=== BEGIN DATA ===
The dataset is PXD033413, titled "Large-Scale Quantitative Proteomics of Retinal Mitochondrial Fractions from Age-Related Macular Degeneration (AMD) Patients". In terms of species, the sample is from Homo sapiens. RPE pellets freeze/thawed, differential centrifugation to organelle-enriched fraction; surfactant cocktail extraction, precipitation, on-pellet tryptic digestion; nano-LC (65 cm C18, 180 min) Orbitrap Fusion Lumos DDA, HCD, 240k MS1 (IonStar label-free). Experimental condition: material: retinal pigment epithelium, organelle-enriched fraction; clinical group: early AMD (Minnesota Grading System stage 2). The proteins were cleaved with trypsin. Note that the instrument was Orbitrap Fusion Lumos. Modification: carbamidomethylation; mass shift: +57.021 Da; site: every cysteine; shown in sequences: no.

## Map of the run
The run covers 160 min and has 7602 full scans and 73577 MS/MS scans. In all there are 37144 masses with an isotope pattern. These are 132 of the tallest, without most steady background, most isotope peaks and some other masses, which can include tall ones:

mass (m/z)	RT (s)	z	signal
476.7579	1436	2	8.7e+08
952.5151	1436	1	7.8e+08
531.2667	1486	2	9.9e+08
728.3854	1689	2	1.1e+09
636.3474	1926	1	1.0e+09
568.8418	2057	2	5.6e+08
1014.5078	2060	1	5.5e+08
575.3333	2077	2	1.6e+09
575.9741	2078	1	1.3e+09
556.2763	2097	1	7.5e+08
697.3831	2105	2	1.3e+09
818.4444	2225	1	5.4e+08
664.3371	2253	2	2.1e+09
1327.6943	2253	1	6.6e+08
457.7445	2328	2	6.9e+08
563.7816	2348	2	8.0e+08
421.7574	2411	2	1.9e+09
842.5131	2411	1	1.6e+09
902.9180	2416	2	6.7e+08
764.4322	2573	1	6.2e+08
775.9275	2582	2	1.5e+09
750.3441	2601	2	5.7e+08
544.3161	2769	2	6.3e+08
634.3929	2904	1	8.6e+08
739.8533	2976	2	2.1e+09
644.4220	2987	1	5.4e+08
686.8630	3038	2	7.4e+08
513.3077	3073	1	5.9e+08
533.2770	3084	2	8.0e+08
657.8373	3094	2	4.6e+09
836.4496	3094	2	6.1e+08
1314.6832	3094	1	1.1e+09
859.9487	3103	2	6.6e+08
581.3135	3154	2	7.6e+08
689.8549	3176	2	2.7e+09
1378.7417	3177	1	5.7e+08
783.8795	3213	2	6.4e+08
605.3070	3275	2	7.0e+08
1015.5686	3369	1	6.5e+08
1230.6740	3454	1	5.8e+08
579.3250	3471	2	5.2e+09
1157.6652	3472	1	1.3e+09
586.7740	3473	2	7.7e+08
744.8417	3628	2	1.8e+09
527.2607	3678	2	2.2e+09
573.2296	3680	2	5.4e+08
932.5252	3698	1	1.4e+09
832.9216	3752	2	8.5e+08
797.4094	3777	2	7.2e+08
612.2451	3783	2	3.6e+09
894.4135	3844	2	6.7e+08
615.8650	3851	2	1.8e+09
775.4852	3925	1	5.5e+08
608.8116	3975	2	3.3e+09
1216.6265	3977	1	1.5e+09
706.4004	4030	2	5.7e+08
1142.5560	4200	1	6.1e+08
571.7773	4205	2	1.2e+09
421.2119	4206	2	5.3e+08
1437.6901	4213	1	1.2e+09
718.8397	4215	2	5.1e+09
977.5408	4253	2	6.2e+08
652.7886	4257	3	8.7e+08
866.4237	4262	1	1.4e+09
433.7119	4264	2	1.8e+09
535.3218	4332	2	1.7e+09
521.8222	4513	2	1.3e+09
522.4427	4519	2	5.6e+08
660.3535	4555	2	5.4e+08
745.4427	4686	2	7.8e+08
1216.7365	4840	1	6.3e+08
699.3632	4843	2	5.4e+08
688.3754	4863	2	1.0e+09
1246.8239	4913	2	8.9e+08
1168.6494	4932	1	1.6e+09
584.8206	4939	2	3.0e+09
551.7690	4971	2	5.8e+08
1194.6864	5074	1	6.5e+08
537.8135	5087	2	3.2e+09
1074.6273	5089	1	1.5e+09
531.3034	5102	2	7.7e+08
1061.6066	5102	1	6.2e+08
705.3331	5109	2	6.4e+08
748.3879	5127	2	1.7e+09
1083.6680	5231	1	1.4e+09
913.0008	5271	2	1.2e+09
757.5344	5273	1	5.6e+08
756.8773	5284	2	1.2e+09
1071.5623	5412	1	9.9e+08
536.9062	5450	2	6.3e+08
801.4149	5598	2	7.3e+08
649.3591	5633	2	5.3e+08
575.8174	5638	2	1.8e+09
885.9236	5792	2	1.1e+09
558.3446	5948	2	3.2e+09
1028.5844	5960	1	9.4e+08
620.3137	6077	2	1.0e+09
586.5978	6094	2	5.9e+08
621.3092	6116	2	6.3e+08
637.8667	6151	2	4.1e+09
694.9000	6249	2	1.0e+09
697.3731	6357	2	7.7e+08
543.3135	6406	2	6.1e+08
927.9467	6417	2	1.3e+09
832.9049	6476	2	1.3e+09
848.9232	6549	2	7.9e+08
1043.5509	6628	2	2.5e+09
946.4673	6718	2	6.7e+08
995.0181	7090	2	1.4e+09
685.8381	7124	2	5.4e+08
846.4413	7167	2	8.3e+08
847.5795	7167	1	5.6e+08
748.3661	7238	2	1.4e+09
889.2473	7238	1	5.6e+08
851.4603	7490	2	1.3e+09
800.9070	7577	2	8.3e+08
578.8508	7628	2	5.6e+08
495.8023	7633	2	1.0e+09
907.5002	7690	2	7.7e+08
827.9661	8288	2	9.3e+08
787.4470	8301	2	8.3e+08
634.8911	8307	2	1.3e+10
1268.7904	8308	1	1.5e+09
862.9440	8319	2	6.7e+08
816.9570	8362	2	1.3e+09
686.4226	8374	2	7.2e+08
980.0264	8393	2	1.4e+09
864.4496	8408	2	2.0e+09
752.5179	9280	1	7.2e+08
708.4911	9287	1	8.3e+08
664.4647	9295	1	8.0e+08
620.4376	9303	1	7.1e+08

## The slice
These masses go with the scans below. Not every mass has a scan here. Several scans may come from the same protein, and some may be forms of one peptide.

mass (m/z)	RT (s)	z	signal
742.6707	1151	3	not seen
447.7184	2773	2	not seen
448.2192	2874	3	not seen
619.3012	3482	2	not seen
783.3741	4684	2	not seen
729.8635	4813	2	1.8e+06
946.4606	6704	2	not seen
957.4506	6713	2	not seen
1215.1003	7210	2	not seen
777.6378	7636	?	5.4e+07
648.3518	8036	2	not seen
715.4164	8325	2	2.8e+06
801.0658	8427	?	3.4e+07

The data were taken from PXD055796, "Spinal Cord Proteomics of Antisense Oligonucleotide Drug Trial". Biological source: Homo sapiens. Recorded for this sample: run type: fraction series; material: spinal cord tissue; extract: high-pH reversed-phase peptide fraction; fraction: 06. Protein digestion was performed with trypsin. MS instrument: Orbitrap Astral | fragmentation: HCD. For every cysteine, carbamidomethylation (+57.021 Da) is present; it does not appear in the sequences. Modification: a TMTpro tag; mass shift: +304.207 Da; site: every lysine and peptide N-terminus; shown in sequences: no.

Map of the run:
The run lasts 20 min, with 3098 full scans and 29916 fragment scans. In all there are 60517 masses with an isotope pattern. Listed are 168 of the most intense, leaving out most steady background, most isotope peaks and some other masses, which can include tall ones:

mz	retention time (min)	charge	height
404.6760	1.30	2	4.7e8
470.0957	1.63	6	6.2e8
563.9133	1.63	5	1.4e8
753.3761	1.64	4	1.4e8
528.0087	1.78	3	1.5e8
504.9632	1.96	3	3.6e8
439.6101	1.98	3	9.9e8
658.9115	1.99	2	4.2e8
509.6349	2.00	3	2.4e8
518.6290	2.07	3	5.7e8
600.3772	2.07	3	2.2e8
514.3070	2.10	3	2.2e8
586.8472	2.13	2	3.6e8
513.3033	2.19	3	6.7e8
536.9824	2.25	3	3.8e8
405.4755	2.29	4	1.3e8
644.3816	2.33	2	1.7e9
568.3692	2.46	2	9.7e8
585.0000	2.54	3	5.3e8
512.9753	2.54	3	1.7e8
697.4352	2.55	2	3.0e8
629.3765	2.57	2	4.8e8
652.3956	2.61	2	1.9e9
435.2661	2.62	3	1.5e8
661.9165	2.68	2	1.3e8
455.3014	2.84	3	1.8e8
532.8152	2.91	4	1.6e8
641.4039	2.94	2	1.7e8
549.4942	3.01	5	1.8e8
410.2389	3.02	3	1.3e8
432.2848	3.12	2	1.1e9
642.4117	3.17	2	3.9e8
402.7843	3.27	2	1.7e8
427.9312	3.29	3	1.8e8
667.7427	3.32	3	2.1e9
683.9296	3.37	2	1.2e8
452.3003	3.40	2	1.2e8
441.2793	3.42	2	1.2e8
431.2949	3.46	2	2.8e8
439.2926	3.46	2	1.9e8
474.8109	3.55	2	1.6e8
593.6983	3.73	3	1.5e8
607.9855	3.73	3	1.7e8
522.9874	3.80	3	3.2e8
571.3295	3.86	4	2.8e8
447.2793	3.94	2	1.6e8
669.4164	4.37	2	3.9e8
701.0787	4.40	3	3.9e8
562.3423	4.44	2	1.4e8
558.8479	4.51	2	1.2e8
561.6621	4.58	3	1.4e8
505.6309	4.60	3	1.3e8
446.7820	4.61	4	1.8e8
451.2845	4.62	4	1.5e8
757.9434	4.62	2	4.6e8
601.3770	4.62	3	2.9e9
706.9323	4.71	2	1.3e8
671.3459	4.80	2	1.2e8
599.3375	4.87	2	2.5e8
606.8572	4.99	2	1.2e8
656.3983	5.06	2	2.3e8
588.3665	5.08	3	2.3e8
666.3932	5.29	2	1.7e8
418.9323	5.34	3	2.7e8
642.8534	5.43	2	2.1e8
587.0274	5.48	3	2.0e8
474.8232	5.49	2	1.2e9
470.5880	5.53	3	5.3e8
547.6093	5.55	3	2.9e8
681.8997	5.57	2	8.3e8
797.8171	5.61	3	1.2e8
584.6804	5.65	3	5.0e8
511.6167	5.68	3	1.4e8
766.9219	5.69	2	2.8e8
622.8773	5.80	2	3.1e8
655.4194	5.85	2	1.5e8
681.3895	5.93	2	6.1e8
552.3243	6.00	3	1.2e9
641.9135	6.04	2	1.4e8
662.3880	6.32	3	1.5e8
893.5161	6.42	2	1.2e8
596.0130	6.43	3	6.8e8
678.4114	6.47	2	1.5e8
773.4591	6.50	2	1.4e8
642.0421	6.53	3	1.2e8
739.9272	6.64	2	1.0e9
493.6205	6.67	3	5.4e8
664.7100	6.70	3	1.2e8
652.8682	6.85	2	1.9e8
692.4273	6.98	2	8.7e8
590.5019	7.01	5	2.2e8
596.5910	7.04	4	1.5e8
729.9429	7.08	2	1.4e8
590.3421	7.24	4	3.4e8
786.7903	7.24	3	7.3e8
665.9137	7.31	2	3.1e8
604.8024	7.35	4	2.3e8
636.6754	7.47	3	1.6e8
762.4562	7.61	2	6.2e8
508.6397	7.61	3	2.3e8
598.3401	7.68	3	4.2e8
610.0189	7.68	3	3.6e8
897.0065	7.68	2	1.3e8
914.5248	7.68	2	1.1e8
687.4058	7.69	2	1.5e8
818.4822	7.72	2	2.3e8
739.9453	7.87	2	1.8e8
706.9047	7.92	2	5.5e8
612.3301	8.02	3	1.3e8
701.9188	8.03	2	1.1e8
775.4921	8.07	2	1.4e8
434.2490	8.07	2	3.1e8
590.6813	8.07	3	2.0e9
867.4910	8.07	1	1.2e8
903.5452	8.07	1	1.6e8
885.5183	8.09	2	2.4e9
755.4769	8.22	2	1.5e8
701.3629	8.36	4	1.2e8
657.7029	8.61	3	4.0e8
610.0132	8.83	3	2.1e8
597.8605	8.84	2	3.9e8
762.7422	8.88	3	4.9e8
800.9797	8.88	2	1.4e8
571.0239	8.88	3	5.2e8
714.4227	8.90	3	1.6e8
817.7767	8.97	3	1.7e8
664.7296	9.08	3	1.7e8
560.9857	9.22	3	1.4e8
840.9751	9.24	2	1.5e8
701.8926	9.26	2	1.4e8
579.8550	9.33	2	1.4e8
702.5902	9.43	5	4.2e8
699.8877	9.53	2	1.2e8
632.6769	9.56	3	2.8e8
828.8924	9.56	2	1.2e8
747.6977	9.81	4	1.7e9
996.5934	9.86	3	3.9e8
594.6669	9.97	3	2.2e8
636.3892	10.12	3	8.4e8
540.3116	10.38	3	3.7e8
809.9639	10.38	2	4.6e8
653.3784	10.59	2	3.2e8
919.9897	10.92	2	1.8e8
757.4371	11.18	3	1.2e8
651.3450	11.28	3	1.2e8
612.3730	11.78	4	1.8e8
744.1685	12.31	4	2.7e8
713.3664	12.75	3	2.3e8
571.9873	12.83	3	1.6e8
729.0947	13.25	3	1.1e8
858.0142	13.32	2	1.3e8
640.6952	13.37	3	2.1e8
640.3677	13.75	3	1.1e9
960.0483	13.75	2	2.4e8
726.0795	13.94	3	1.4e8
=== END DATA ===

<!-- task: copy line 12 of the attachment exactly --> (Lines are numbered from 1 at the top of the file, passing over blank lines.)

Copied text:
575.3333	2077	2	1.6e+09